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The student news site of Carlisle High School

Periscope

The student news site of Carlisle High School

Periscope

Staff Profile
Laura Sands
Laura Sands
Staff Writer

Missing The Target: “Mammalian Sighing Reflex” (Review)

Soots+symbolic+album+art+portraying+his+emotions+throughout+the+album
Soot’s symbolic album art portraying his emotions throughout the album

On November 30, 2023, YouTuber, songwriter, and vocalist Wilbur Soot released his second studio album Mammalian Sighing Reflex. This is his first solo album since Your City Gave Me Asthma, which was released back in June of 2020. 

Since his last solo release, Soot has been focusing on his band Lovejoy which has seen renowned success in the indie rock scene. His band has released three EPs, and a few singles all of which have  gained great traction with fans and non-fans alike. 

Soot’s new album consists of 12 songs, adding up to a total listening time of about 35 minutes. The album has a different vibe compared to Your City Gave Me Asthma, but still mentions a few similar themes throughout. Soot has mentioned on his private Twitter account that the main themes of Mammalian Sighing Reflex are about self-evaluation and burn-out. 

Like his previous album, the album mainly focuses on acoustic sets, but many of the songs feature other instruments and vocal techniques that dramatically change the vibe from track to track. Many of the techniques and instruments he uses are present in Lovejoy’s songs. 

The song “Mine/Yours” was the first to catch my attention on my first few listens of the album. Much of the album seems to be a bit too jumbled with sound effects and vocoded vocals (synthesizes the vocals), but this track doesn’t go overboard with these effects.

Consisting of Soot playing guitar and  a slightly muted kick drum in the background, seemingly a metaphor for a heartbeat,  the lyrics of the track mainly tell the story of the fallout between two lovers’ relationships, which seem to be taking a turn for the worse. Soot mentions all the flaws within the relationship throughout the track but is still attached to his lover and all the things they did together. 

“Mine/Yours” ends with backing vocals harmonizing with the track and a trumpets section that is a nice touch, reminiscent of the horns sections featured  in many of Lovejoy’s songs. 

Secondly, the track “I Don’t Think It Will Ever End” is a very good inclusion to the album. It is a spoken word song, which may not be everyone’s cup of tea, but is very interlude-esque and adds deeper meaning to the album. It consists of Soot explaining his mindset and his social behavior cycle. As Soot explains how he acts, his “twitch-chat” repeats phrases that he says describing his behavior and emotions. The song has a very eerie vibe and describes Soot’s social anxiety and the way he copes in social situations. Overall, this song has a very pessimistic tone. 

Lastly, the track titled “Trying Not To Think About It” seems to be a return to form for Soot. This track takes place after the relationship is over with his lover and mentions how he “doesn’t deserve love” which is a consistent theme throughout  many of his projects. The song seems like it would fit right in with his EP “Maybe I Was Boring” which features Your City Gave Me Asthma B-Sides. With that being said, the track consists of Soot’s vocals and acoustic guitar almost exclusively throughout the track besides the end. The end is very similar to the track “Mine/Yours” ending with a horns section and Soot having his backing vocals layered over the main vocals.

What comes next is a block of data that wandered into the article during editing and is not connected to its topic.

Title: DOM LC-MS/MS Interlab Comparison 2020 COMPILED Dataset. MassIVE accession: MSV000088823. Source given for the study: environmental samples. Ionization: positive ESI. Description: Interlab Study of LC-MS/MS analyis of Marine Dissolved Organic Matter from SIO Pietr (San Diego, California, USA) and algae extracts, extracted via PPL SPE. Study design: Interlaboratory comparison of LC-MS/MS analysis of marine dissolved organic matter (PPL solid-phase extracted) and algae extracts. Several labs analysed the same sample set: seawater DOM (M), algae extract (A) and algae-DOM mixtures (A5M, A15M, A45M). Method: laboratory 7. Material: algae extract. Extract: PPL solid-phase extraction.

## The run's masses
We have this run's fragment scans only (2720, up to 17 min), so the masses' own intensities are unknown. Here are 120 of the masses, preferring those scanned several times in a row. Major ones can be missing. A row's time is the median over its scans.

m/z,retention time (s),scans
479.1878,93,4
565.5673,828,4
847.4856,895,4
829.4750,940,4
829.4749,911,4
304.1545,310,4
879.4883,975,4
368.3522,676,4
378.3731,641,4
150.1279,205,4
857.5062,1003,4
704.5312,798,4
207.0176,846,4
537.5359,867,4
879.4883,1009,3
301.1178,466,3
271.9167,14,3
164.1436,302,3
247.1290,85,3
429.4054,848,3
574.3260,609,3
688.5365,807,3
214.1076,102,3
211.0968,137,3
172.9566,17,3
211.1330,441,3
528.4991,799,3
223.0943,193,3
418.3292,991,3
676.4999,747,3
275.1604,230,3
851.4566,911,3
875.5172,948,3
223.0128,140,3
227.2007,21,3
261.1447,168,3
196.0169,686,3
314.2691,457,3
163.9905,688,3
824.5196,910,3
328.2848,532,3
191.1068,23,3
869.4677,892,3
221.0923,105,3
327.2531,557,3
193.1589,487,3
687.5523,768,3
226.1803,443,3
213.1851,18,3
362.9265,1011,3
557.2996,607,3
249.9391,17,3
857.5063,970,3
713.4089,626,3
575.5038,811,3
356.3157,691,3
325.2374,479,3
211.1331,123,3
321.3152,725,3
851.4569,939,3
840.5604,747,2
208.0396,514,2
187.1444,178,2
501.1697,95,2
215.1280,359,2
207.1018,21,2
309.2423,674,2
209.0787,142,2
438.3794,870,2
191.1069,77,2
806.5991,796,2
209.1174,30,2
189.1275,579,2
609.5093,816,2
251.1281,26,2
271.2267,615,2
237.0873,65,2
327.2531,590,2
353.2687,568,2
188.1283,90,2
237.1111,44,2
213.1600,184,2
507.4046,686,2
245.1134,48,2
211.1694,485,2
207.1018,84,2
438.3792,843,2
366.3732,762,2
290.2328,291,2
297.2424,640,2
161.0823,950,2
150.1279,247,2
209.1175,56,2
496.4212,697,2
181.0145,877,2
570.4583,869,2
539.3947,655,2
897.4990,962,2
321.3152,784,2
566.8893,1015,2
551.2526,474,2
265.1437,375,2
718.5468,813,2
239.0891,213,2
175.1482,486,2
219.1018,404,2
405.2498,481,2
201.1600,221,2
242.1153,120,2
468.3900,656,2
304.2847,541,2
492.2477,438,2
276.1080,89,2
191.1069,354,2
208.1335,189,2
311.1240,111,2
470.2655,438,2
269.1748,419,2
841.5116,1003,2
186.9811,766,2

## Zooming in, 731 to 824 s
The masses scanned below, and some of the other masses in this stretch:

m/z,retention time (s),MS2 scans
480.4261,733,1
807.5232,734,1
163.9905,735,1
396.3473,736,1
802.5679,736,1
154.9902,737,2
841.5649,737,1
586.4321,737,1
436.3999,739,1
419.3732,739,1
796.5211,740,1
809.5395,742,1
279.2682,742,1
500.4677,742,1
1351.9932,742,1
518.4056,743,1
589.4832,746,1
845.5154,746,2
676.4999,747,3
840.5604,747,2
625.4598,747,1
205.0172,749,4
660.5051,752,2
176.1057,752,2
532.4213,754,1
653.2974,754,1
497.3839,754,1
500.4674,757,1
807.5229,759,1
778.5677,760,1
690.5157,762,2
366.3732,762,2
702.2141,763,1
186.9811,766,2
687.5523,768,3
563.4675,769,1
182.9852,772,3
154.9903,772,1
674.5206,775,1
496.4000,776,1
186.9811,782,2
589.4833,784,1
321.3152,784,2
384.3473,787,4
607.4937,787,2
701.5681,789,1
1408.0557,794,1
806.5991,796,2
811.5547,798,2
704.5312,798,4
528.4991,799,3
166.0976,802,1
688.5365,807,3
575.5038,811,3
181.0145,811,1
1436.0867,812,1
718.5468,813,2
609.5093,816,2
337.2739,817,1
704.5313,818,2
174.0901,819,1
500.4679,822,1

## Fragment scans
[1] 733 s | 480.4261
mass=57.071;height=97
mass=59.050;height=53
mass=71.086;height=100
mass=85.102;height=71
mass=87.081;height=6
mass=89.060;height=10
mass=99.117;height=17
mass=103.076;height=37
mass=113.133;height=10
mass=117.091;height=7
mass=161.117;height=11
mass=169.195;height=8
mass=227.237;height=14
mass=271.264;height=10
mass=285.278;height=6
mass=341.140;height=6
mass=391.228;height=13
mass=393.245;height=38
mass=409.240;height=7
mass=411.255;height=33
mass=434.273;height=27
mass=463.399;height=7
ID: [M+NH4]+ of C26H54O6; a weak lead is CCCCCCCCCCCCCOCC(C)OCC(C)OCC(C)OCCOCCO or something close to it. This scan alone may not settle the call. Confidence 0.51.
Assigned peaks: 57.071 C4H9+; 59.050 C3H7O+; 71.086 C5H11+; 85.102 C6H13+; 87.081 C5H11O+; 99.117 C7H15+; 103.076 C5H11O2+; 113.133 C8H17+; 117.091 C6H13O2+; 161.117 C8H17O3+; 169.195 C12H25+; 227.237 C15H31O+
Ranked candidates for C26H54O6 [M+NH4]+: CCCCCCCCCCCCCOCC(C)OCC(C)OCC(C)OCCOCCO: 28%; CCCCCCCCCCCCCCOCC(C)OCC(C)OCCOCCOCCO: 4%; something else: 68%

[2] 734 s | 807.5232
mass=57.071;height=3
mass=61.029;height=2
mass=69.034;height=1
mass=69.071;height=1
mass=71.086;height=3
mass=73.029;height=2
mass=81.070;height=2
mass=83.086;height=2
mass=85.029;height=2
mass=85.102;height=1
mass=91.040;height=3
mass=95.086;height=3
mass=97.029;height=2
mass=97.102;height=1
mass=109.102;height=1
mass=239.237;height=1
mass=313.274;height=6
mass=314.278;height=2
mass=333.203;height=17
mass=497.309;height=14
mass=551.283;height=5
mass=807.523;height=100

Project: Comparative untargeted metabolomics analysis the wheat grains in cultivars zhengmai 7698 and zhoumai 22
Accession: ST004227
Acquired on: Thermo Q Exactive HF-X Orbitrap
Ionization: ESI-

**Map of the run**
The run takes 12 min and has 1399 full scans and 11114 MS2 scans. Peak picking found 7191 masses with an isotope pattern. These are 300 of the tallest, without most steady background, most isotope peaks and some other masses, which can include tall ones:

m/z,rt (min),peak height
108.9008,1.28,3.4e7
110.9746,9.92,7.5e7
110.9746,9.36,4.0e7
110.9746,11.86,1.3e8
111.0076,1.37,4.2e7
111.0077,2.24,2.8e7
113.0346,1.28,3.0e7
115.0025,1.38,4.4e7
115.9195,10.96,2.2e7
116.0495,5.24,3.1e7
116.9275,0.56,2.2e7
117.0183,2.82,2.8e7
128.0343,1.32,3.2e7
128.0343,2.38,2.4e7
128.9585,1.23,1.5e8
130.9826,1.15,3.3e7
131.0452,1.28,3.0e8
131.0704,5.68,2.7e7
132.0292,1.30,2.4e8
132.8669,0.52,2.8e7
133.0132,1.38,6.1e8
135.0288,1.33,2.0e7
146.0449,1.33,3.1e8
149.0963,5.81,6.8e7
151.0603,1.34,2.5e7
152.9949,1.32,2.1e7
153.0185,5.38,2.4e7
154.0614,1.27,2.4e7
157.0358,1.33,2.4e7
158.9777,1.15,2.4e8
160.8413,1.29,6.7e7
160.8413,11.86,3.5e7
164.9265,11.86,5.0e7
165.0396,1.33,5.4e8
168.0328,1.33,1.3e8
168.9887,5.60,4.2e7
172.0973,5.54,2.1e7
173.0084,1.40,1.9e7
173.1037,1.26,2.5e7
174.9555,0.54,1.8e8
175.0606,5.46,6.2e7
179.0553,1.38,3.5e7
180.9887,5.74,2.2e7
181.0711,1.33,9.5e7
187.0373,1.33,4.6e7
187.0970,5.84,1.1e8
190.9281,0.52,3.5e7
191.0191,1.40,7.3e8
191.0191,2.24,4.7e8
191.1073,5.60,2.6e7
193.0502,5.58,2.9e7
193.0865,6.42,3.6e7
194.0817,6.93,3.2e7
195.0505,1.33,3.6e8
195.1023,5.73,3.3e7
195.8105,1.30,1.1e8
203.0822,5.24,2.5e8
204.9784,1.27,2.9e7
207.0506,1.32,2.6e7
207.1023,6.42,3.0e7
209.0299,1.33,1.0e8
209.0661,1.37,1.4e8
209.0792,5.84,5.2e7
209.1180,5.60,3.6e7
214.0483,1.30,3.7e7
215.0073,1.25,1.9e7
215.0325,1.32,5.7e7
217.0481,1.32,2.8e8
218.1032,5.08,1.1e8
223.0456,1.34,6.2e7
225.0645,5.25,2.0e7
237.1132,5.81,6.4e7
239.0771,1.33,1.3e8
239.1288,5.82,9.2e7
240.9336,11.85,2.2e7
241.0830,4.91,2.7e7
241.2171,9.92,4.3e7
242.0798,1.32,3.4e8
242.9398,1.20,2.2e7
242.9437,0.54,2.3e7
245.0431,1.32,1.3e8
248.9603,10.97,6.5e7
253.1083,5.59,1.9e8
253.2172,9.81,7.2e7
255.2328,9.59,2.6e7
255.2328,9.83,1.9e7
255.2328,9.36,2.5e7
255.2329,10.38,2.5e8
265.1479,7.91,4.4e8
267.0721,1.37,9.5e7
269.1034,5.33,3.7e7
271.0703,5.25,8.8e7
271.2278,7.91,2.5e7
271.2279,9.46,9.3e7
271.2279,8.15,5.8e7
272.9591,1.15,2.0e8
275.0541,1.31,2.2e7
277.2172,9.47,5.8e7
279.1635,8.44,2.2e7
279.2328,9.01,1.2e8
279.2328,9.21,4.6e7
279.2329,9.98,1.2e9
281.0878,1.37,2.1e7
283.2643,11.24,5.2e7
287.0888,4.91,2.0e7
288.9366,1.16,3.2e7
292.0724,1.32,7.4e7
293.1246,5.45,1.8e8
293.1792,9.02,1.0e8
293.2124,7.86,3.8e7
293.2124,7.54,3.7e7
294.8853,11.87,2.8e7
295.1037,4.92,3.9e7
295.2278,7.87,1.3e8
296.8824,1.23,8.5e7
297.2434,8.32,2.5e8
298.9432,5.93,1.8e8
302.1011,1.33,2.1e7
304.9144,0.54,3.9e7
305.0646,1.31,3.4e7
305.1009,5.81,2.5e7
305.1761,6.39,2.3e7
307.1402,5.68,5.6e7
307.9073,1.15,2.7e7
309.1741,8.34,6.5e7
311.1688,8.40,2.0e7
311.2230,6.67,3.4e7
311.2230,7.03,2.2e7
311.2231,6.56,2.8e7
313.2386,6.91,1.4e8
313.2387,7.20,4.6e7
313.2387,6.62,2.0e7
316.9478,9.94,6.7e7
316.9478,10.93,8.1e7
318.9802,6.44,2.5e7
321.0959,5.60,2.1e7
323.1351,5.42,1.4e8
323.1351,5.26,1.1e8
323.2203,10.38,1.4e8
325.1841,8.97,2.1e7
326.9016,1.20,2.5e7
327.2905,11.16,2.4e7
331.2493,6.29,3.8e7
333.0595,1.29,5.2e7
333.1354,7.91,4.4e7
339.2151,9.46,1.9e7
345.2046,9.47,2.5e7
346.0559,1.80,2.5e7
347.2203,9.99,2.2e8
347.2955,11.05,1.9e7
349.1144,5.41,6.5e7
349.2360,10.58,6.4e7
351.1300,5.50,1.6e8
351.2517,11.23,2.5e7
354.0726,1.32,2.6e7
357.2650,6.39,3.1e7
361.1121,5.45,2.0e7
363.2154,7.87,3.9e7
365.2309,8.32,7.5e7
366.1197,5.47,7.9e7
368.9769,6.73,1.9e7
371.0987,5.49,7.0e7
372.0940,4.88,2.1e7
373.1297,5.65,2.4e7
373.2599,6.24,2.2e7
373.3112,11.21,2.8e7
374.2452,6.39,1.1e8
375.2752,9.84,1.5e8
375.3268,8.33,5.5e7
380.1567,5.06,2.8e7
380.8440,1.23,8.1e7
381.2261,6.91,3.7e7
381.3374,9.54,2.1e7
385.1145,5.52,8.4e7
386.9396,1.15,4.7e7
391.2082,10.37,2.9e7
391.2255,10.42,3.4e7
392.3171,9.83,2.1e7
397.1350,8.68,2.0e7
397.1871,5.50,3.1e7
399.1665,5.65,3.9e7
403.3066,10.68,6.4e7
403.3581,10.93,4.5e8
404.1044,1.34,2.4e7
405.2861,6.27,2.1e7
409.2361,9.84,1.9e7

However, the album seemed like it lacked vision and was a bit jumbled with sound effects and instruments that seemed like they added no additional value to the tracks. Particularly, many of the songs seemed unlistenable due to the vocoded vocals that seemed out of place.

Many fans were expecting a similar album to “Your City Gave Me Asthma,”  a much more stripped down and to the point record compared to this more recent project. The color scheme of the album art also had artistic similarities to “Your City Gave Me Asthma,” attempting to imply similarity between the two albums. Unfortunately, the album was disappointing aside from the few hidden gems listed above. 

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About the Contributor
Noah Guillaume, Staff Writer
Noah Guillaume is a senior who is new to Periscope and is excited to write many articles this year. Noah likes to research politics,  drink coffee, listen to music, and run cross country. He also loves creating chaos within his friend group and wasting money on energy drinks. He is glad to be part of the Periscope team.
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    izzyMar 23, 2024 at 8:47 pm

    i thought it being jumbled and messy felt a lot more fitting for the album. it felt like project meant to get out emotions and help him through a difficult time, not something for critics to enjoy. the whole album is very cathartic and the lyrics are so melancholy that it can be almost unlistenable at times and i think that’s kinda the point. it’s not meant to make you feel good. i particularly like around the pomegranate and melatonin 130. they are very messy and almost desperate in the way they’re written and produced, like if the feeling of wanting to run through a field while screaming was made into music.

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